Japan Geoscience Union Meeting 2018

Presentation information

[JJ] Evening Poster

B (Biogeosciences) » B-PT Paleontology

[B-PT06] Biotic History

Sun. May 20, 2018 5:15 PM - 6:30 PM Poster Hall (International Exhibition Hall7, Makuhari Messe)

convener:Isao Motoyama(Department of Earth and Environmental Sciences, Yamagata University), Takao Ubukata(Division of Geology & Mineralogy, Department of Earth & Planetary Sciences, Kyoto University), Kazuyoshi Moriya(早稲田大学 教育・総合科学学術院 地球科学専修)

[BPT06-P07] Radio- and stable carbon isotopic responses in experimentally-cultured bivalves for the understanding of acidification effect on bivalve nutrient uptake and biomineralization

*Kozue Nishida1,2, Yue Chin Chew3, Yusuke Yokoyama3, Atsushi Suzuki4, Yosuke Miyairi3, Shoko Hirabayashi7, Masahiro Hayashi5, Yukihiro Nojiri6 (1.National Institute of Technology, Ibaraki College, 2.JSPS, 3.AORI, UTokyo, 4.AIST, 5.MERI, 6.Hirosaki Univ., 7.UTokyo)

Keywords:Mollusca, Radio isotope, Stable carbon isotope

The effects of ocean acidification on bivalve growth and calcification have been widely debated in recent years due to potential impacts on the aquaculture sector and thus marine biodiversity. This study aims to elucidate the effects of ocean acidification on bivalve nutrient assimilation into its various components via laboratory culture experiments at six different pCO2 levels at 25 °C (332, 463, 653, 872, 1137, and 1337 μatm). Radio carbon (Δ14C) and stable carbon (δ13C) isotopic analysis will be undertaken to investigate: (1) the proportion of incorporation of carbon from ambient DIC and metabolic CO2 into bivalve shell and tissues; and (2) effects of changing pCO2 concentrations on carbon incorporation. Our research marks the first attempt to trace partitioning of nutrients within a single species via application of bomb-pulse radiocarbon principles. By using modern samples in a culture experiment of ocean acidification by using CO2 gas derived from fossil fuels, differences in contribution from end-members of DIC and metabolic CO2 can be clearly resolved in high resolution. Combination of radiocarbon techniques with stable isotopic analysis will allow biological contributions to be parsed from a geochemical perspective, providing a comprehensive understanding of bivalve nutrient assimilation.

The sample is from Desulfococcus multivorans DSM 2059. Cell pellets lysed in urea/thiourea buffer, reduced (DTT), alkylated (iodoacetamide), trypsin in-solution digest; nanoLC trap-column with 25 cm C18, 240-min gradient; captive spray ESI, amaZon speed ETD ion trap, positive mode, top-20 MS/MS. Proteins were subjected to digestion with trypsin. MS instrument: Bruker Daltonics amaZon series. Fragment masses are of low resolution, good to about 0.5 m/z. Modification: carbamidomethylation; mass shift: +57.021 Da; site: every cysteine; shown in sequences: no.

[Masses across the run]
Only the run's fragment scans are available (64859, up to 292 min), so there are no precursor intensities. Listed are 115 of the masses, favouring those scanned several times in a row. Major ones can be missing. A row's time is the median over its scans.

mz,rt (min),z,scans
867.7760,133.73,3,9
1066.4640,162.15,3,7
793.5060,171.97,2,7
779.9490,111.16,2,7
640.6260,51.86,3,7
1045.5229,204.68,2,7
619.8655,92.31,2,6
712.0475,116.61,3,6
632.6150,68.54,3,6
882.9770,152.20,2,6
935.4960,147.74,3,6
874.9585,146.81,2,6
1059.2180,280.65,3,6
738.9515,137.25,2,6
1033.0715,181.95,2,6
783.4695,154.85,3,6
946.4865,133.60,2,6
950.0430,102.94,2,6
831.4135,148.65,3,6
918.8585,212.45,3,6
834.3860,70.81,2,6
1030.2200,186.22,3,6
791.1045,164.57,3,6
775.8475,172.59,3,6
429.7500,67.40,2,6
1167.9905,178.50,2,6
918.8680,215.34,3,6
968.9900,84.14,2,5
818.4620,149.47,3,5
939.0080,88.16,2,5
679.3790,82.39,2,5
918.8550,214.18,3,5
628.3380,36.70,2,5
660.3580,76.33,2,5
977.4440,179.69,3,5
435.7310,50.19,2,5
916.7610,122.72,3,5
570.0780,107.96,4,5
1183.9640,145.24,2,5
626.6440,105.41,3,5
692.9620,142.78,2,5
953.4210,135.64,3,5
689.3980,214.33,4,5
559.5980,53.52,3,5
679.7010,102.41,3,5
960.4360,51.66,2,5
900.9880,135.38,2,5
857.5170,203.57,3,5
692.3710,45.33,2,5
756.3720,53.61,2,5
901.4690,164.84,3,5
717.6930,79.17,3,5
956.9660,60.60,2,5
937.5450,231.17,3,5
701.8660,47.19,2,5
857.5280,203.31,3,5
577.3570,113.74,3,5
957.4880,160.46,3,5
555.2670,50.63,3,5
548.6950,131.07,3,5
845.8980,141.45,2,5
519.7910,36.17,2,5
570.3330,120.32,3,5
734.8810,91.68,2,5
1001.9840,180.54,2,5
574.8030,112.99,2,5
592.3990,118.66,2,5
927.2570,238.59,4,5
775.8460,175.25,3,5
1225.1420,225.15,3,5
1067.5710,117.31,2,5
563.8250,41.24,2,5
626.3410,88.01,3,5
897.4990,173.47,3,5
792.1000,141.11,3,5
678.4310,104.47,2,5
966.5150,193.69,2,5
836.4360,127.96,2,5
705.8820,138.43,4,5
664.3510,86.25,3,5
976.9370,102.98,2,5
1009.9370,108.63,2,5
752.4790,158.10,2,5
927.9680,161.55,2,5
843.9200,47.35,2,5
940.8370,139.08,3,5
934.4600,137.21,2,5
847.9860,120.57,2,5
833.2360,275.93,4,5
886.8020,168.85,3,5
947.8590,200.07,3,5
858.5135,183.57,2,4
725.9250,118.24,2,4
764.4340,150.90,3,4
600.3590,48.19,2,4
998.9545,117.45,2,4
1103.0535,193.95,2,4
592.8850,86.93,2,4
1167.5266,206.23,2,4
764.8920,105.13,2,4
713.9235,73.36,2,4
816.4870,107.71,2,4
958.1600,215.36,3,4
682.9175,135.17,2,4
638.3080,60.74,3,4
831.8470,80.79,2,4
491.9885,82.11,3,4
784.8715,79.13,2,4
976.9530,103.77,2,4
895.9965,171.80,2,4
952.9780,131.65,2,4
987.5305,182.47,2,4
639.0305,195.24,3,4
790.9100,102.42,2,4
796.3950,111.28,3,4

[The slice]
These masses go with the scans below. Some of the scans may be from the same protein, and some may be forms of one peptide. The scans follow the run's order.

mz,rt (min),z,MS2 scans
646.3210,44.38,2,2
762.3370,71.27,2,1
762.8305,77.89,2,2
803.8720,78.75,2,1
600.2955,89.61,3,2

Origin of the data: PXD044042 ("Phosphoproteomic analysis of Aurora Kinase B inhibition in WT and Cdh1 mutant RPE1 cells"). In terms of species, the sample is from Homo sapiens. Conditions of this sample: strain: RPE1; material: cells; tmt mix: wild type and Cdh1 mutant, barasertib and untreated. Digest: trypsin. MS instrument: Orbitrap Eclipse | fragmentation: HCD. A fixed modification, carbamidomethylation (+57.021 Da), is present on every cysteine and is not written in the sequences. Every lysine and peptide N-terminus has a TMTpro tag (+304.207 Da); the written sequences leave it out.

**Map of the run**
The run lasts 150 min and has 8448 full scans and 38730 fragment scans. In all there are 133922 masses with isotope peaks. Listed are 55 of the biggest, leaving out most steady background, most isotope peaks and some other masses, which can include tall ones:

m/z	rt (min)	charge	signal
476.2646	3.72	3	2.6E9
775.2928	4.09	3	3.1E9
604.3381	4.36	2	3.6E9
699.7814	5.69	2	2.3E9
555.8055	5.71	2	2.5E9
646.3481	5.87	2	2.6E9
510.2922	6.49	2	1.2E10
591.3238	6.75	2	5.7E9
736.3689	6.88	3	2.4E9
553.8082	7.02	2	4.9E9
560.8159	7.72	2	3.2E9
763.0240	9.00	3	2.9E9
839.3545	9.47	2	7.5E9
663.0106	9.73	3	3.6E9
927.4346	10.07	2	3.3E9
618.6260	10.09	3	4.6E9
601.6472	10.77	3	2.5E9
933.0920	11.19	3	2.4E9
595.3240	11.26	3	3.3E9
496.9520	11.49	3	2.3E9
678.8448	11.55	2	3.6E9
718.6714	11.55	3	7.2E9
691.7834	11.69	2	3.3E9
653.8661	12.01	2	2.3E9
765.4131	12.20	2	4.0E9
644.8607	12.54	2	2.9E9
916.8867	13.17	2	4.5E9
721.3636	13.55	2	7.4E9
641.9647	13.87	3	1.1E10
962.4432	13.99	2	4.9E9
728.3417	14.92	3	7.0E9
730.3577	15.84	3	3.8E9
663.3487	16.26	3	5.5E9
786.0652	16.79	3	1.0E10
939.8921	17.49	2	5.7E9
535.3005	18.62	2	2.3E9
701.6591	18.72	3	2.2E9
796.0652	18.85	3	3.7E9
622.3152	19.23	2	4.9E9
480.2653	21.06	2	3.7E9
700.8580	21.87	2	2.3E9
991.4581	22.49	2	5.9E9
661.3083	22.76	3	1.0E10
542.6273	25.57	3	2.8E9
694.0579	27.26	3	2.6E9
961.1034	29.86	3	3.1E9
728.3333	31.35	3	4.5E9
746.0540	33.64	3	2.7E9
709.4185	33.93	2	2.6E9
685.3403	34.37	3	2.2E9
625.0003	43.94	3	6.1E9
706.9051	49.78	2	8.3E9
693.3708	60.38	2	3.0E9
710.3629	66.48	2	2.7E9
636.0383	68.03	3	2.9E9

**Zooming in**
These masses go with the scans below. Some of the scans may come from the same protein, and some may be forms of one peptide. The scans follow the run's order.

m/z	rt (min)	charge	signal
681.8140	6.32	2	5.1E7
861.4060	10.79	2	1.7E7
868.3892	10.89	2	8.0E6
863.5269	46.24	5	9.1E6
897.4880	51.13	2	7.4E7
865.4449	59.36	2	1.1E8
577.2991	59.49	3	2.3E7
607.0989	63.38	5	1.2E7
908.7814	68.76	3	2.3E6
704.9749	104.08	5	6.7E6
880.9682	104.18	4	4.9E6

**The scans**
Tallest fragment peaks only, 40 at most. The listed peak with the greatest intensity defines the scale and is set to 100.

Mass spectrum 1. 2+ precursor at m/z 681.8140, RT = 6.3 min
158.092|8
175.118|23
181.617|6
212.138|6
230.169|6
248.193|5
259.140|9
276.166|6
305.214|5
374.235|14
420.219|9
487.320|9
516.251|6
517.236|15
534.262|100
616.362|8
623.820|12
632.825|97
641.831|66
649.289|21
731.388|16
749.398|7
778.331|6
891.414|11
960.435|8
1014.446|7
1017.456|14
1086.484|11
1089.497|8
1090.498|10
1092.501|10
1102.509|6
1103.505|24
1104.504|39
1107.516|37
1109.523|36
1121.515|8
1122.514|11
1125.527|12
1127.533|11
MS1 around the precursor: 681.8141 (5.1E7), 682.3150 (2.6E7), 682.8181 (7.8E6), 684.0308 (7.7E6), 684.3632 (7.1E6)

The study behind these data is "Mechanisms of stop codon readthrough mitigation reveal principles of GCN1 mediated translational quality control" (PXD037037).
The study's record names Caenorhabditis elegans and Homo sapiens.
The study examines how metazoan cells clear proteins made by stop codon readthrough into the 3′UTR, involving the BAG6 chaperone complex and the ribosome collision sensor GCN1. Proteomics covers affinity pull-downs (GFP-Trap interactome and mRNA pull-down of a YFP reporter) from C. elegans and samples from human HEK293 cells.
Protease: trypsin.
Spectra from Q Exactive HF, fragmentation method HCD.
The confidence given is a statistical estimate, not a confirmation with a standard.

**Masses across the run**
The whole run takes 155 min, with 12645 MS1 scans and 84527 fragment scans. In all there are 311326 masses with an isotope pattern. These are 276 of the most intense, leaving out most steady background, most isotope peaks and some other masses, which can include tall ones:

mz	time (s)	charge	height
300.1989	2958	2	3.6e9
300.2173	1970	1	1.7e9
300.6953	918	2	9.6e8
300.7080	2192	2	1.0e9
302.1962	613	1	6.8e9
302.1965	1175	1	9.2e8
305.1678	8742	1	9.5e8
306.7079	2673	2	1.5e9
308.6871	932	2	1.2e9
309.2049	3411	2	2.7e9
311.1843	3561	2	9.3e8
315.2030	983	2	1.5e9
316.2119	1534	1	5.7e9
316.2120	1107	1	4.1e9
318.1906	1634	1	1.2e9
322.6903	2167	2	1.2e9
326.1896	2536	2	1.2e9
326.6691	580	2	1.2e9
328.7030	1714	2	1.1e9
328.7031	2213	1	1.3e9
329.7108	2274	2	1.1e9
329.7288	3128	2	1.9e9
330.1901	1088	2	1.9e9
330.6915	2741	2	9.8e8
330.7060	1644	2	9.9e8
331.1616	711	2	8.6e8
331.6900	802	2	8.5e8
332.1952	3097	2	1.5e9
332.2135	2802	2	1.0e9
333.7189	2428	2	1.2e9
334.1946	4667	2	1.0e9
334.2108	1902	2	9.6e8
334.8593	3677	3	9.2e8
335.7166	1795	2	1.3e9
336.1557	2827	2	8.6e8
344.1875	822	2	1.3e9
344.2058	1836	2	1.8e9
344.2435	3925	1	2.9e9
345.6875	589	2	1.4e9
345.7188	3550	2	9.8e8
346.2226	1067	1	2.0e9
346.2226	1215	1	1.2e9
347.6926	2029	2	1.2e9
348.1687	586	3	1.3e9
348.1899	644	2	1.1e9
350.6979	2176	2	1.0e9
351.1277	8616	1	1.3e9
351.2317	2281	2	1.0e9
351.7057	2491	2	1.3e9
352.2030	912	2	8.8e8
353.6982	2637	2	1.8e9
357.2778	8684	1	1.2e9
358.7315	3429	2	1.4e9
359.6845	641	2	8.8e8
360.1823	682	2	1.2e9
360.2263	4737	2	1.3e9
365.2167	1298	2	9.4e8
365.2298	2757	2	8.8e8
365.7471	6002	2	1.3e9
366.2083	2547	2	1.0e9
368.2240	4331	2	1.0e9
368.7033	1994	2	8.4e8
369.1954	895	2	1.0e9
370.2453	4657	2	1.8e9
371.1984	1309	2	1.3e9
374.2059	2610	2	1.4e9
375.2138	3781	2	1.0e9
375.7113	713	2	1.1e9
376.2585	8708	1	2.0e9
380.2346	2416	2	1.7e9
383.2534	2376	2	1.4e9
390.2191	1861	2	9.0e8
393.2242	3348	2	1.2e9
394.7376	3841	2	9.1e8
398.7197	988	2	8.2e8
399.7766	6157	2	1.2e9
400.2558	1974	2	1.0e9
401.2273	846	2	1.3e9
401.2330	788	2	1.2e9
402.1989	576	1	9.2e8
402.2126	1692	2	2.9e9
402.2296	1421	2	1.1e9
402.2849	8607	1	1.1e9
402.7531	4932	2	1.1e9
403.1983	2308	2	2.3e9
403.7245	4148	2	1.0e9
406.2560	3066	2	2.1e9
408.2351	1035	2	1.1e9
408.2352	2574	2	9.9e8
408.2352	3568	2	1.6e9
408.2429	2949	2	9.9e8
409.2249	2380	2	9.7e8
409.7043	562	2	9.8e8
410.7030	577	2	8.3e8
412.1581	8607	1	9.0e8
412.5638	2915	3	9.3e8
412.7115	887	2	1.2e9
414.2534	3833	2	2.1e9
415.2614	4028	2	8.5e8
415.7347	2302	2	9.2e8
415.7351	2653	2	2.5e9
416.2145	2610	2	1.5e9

Specimens of the filter-feeding clam Scapharca broughtonii (Bivalvia: Arcidae) were cultured in aquaria for 8 weeks, with a novel high-precision pCO2 control system which maintained steady CO2 levels. Bivalve shells and soft tissues, as well as the relevant water and plankton feed samples, were then analysed for δ13C in an Isotope Ratio Mass Spectrometer (IRMS) and Δ14C in an Accelerator Mass Spectrometer (AMS) to examine variations in end-member contributions to the bivalve components.

Shell carbon was found to be principally derived from seawater DIC in all pCO2 conditions. Mantle and soft tissue isotopic signatures stayed constant across pCO2 concentrations and were primarily correlated with the organic carbon signal. A high degree of correlation between Δ14C values of bivalve shell and seawater DIC may point to S. broughtonii’s suitability as a geochemical proxy of DIC palaeo-concentrations. Using Δ14C in concert with δ13C allowed separation of isotopic fractionations deriving from effects other than those caused by actual changes in end-member contributions. Shell δ13C thus might indicate biologically-related fractionation due to physiological adaptations to cope with effects of changes in ambient pH as these dictated the magnitude of this species-specific effect.